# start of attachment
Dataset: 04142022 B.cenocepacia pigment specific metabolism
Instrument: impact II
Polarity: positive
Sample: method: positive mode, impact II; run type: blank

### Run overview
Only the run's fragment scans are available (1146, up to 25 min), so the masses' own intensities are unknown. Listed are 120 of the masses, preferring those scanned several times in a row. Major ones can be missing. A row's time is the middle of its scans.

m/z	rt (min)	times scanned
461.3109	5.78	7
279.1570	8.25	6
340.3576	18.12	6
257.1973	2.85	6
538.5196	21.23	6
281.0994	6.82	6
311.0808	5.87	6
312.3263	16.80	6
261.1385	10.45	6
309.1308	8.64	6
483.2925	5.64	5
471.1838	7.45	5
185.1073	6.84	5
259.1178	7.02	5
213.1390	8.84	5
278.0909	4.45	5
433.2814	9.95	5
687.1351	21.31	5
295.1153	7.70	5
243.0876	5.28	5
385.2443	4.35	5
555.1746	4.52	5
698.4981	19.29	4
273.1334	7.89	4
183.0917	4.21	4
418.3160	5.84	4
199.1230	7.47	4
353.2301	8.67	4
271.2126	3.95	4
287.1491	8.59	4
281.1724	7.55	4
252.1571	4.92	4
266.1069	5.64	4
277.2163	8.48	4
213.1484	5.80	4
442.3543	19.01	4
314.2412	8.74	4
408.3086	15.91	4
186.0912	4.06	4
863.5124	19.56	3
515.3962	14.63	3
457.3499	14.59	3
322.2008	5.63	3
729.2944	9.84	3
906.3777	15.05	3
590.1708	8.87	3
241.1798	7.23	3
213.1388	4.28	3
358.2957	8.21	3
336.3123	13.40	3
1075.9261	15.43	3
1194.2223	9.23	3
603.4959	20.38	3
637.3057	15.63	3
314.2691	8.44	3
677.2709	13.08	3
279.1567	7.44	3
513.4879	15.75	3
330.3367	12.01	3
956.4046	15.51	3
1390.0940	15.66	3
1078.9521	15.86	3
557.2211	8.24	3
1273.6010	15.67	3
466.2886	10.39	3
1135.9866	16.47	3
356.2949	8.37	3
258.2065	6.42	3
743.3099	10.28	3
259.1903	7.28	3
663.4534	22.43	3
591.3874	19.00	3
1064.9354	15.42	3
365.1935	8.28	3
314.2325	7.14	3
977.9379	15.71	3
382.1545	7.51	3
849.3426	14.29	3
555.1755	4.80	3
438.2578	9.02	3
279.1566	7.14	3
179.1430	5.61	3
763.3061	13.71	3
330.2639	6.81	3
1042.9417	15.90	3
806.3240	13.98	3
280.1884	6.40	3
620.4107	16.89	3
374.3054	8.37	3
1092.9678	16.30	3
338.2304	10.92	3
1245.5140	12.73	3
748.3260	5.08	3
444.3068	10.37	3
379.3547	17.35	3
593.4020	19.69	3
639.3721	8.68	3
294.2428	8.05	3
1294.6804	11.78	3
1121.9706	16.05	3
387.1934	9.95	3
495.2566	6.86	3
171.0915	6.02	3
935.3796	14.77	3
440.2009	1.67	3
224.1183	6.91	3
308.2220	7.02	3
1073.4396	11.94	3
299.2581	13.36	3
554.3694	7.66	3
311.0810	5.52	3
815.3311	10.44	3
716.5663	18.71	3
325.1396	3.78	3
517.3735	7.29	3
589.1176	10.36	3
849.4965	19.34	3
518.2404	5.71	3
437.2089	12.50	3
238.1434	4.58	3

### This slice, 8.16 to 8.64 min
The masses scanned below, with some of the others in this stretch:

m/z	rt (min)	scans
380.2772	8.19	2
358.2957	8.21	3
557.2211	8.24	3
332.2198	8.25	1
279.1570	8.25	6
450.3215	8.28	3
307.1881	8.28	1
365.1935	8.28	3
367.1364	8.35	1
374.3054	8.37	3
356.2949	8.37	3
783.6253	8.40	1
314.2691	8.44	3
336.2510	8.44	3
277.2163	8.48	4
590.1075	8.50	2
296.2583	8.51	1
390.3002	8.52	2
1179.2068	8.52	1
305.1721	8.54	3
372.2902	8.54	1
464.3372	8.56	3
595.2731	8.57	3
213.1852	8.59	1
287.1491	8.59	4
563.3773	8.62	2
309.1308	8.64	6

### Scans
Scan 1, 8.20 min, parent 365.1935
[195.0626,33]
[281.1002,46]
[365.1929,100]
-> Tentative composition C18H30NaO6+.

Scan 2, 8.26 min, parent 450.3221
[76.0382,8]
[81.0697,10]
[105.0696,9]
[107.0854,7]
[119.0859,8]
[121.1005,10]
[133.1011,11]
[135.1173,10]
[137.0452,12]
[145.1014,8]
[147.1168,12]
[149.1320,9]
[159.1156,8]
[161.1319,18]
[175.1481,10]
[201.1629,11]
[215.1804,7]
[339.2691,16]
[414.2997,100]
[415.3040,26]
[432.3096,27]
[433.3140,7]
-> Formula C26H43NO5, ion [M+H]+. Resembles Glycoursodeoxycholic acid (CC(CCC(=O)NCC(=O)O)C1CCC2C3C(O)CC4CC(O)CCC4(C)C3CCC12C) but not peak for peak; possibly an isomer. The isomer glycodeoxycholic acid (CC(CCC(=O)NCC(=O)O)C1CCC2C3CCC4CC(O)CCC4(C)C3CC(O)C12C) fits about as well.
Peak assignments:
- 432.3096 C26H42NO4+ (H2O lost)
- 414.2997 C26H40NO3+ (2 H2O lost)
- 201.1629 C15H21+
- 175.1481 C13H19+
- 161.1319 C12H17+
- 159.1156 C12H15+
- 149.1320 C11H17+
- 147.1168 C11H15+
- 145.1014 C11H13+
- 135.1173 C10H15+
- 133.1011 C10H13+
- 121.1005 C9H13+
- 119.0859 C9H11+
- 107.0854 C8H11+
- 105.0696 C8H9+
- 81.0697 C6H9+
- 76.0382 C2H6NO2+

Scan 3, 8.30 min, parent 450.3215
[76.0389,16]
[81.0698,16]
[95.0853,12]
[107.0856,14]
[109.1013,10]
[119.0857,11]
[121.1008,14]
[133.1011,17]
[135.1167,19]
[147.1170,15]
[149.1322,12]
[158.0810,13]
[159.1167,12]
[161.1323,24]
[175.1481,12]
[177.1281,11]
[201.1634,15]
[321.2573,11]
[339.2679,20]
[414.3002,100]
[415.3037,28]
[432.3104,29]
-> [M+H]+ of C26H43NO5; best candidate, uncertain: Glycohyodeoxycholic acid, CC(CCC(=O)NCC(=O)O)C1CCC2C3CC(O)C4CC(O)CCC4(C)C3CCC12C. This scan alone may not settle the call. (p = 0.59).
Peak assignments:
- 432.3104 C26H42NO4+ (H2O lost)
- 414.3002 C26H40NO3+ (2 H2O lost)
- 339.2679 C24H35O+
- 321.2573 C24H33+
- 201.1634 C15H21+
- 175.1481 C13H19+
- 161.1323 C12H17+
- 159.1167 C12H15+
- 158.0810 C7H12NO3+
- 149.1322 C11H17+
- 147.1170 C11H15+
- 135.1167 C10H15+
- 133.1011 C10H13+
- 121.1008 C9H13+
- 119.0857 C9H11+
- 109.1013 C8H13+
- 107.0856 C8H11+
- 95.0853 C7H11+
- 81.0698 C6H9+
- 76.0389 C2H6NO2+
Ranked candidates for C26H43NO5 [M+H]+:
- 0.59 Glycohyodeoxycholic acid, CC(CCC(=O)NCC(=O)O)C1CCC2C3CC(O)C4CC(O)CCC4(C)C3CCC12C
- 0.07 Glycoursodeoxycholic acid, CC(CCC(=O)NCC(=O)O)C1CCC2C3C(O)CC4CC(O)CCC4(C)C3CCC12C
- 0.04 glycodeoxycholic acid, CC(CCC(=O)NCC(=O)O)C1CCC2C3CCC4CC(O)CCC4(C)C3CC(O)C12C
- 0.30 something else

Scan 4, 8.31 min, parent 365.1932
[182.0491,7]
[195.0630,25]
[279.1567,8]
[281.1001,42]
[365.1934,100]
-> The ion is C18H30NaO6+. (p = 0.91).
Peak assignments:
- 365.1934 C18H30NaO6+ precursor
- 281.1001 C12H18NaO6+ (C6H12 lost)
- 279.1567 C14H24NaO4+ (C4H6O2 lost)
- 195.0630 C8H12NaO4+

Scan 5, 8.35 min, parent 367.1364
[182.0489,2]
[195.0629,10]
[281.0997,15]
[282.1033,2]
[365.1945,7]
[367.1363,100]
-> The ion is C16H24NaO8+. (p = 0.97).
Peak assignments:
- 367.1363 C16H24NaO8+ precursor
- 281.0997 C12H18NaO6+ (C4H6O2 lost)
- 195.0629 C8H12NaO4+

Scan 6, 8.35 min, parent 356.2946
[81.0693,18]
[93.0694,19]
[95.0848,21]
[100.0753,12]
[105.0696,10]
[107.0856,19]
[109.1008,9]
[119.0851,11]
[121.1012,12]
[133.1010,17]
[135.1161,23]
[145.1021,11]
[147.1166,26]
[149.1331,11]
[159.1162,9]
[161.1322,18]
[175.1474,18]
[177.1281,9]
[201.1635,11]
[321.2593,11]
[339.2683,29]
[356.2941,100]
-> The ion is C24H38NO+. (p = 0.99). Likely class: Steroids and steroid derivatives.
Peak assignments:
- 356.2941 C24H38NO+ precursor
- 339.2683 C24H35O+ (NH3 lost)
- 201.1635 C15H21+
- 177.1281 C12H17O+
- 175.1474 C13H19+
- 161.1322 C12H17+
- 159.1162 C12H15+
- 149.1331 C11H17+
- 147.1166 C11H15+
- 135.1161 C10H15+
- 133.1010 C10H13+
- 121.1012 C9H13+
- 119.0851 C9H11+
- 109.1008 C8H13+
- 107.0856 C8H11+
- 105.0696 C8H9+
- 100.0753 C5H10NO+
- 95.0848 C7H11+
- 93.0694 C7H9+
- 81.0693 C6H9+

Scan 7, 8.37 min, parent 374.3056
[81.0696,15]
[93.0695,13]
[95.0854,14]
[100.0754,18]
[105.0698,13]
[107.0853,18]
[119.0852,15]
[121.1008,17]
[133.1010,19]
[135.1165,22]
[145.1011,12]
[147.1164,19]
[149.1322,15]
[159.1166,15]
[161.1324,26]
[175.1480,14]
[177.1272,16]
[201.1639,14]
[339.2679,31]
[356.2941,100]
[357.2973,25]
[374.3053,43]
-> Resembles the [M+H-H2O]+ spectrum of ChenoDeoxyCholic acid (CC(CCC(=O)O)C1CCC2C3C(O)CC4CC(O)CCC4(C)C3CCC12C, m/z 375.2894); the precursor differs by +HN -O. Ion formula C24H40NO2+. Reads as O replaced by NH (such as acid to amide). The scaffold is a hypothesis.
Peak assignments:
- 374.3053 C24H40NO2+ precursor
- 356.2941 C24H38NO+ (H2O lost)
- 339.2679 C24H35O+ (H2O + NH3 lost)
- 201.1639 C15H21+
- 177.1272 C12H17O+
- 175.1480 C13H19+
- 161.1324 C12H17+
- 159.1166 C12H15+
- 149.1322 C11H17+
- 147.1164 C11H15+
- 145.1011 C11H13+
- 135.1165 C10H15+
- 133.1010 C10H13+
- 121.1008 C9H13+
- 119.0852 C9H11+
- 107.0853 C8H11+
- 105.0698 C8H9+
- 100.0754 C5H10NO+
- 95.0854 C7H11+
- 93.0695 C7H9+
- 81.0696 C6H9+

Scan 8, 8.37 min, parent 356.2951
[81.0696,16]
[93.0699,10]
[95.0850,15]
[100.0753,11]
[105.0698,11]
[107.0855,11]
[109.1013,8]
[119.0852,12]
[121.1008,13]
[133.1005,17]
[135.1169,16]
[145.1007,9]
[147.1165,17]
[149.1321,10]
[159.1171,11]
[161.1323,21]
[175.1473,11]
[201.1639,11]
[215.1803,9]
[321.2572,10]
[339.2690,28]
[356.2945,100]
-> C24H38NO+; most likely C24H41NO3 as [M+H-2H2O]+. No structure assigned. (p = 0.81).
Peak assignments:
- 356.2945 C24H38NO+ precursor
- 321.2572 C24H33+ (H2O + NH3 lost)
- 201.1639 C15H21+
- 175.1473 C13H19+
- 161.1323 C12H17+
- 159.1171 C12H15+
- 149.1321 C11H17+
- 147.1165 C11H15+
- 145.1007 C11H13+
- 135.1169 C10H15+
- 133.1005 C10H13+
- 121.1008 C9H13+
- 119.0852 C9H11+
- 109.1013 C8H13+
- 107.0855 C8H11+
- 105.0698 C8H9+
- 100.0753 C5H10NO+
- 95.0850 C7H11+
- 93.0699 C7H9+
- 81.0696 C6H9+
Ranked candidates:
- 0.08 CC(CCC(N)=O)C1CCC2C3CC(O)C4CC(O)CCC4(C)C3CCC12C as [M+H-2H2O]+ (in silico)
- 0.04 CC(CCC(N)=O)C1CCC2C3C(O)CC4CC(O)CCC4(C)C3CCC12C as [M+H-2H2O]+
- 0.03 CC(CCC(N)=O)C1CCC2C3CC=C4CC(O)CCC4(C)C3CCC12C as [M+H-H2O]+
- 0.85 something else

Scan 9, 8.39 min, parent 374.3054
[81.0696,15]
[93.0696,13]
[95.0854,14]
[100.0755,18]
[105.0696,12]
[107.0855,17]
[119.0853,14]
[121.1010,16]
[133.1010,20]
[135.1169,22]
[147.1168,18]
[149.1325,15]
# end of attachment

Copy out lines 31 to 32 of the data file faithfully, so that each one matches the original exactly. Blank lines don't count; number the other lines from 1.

273.1334	7.89	4
183.0917	4.21	4